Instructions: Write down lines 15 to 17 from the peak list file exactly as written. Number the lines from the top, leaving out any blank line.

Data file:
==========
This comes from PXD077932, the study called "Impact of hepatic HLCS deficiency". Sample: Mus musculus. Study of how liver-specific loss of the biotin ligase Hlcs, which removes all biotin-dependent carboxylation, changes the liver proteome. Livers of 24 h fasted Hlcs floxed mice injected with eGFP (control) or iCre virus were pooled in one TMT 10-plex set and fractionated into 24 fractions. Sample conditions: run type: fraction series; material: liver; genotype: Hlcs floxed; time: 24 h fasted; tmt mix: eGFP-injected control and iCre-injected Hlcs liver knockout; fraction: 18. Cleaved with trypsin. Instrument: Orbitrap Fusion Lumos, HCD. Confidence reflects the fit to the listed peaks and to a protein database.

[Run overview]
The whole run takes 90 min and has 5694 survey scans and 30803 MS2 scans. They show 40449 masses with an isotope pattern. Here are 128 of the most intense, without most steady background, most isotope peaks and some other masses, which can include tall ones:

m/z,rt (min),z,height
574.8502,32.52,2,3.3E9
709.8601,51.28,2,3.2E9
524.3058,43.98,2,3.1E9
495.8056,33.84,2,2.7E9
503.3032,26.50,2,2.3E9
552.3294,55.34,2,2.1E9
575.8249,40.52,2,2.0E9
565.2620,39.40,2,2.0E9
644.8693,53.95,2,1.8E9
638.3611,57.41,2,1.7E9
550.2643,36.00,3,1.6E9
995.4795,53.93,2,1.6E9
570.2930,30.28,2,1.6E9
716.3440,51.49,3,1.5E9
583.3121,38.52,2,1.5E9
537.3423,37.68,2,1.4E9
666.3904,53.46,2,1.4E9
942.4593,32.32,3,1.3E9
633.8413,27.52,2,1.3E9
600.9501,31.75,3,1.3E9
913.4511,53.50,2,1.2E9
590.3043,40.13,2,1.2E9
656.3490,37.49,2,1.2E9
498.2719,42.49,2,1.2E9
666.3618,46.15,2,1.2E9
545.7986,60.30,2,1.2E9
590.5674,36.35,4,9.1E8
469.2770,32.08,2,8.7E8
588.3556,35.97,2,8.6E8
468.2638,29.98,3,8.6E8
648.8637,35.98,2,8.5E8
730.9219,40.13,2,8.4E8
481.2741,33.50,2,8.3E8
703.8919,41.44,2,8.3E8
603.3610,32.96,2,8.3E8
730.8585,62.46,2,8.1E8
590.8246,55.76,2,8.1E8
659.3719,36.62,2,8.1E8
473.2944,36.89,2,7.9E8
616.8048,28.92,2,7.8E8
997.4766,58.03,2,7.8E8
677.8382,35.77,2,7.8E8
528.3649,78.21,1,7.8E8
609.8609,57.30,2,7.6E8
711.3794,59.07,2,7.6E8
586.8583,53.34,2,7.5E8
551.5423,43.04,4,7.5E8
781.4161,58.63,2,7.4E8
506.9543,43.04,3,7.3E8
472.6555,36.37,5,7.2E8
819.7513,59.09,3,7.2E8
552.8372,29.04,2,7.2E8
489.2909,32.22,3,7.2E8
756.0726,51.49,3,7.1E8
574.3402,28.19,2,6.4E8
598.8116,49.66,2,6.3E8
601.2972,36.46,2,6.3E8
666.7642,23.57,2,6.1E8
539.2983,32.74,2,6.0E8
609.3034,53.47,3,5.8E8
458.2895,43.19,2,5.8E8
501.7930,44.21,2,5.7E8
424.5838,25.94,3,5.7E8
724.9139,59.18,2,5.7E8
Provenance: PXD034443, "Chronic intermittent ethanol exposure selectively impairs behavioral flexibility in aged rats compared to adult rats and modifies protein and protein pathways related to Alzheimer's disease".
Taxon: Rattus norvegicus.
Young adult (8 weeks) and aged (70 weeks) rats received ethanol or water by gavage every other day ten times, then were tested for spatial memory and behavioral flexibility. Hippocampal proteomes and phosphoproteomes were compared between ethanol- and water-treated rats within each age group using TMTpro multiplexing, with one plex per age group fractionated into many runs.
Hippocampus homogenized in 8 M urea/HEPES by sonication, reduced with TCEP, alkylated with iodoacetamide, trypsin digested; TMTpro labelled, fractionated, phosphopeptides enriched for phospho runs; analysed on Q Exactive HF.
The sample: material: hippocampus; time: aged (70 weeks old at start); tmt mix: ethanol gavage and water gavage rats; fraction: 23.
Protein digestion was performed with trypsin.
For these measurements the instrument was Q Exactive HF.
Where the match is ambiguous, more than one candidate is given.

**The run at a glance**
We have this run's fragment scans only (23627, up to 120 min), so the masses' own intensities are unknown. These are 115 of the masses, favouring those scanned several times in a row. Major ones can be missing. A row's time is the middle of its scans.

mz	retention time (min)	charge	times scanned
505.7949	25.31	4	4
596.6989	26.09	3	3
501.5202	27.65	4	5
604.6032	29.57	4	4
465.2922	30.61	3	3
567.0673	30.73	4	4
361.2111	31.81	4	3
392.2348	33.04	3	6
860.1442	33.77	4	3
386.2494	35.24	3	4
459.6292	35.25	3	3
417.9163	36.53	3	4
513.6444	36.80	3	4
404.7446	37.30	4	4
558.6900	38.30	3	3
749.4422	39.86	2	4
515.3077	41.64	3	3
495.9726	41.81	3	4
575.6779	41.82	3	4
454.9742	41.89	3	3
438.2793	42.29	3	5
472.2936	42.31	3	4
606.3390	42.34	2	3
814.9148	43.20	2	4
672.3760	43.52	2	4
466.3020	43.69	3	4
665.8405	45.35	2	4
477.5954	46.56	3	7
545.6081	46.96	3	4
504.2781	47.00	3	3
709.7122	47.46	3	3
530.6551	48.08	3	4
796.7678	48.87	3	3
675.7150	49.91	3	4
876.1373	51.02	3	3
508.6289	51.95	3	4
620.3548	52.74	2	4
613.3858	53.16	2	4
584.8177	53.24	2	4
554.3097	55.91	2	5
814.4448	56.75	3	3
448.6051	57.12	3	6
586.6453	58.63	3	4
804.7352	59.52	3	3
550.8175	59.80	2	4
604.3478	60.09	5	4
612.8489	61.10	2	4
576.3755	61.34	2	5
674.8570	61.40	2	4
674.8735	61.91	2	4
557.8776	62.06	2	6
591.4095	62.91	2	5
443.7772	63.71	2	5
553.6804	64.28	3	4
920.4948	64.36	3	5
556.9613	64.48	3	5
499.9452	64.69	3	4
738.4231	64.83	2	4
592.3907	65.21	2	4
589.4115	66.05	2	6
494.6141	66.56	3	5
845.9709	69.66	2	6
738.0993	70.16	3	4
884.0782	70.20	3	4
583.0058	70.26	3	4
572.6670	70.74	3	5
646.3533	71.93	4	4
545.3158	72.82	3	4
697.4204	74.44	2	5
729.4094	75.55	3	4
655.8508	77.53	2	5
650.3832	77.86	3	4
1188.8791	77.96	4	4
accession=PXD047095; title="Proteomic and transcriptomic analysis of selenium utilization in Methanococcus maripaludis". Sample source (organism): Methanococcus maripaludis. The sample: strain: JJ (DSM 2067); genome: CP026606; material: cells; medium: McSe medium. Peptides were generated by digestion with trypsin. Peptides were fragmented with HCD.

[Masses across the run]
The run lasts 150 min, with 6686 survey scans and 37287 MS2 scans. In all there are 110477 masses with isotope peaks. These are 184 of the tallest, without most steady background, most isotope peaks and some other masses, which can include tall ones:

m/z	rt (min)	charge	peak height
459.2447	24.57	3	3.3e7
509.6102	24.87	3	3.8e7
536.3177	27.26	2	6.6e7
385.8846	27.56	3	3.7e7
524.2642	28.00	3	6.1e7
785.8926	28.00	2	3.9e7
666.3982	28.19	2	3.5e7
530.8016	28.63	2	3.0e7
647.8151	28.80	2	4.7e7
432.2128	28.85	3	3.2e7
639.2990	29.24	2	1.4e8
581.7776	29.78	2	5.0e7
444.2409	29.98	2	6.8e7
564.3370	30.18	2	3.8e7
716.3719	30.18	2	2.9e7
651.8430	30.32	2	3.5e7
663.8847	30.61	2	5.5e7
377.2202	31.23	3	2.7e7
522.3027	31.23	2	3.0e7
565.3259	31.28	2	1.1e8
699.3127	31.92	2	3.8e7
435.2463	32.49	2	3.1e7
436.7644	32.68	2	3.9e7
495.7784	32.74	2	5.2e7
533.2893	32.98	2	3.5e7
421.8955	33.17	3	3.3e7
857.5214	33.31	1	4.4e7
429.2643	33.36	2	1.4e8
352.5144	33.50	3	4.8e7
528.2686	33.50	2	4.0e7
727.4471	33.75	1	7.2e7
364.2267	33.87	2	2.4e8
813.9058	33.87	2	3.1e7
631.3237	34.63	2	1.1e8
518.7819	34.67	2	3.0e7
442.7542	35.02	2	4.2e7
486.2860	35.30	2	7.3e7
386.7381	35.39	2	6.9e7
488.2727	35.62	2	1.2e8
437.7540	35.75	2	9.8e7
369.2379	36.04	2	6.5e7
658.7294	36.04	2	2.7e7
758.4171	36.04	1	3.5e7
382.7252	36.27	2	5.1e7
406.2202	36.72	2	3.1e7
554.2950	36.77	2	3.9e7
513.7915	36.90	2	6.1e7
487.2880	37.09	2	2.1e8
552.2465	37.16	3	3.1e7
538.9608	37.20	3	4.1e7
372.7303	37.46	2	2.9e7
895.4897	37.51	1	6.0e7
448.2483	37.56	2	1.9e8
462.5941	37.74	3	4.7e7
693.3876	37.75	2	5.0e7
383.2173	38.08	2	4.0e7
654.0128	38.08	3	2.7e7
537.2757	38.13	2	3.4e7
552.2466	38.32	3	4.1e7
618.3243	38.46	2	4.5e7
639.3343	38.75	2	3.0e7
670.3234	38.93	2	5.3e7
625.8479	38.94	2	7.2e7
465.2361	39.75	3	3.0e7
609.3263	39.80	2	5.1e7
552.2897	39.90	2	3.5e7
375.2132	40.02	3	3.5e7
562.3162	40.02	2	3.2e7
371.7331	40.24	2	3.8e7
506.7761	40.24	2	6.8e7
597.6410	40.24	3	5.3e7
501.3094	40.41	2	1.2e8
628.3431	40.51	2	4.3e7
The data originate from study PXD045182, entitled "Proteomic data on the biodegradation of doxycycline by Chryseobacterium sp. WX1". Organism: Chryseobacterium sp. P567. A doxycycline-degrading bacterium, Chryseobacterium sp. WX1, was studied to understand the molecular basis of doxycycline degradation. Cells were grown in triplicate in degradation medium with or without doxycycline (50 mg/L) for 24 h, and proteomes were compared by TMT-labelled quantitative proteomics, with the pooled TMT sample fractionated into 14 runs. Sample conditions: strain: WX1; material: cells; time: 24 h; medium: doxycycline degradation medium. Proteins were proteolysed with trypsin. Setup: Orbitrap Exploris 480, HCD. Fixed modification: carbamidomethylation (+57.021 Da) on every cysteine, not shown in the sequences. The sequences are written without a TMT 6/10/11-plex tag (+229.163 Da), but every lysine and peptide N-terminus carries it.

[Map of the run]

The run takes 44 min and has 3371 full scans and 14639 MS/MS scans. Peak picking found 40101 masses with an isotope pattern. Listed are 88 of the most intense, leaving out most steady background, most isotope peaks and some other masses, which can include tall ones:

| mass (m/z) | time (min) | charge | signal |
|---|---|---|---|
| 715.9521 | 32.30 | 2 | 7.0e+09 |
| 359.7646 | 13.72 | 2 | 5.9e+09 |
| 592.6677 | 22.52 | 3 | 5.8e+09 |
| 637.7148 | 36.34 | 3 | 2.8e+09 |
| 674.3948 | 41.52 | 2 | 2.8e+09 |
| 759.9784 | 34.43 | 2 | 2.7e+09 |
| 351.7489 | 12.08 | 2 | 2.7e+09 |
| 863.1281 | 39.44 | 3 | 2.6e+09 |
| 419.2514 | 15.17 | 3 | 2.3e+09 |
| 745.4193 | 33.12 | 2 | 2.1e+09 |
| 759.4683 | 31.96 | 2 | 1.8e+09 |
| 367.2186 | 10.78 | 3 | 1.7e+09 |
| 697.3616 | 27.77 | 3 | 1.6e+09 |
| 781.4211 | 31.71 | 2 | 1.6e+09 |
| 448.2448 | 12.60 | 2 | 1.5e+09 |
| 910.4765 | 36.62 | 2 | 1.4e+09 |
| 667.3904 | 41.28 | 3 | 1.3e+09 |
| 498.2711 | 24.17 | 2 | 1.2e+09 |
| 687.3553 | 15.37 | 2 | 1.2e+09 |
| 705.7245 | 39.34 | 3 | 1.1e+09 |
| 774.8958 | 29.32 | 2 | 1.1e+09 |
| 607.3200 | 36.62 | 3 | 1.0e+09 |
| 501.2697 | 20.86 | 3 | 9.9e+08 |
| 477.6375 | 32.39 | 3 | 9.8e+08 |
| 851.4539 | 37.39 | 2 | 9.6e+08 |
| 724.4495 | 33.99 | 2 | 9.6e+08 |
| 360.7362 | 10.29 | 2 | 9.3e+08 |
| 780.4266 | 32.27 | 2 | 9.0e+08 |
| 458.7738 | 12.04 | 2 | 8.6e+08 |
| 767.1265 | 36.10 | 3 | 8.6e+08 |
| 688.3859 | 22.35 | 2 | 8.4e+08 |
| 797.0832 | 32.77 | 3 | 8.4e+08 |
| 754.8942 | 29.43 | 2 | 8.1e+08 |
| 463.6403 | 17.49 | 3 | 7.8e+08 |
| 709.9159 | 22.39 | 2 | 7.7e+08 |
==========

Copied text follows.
550.2643,36.00,3,1.6E9
995.4795,53.93,2,1.6E9
570.2930,30.28,2,1.6E9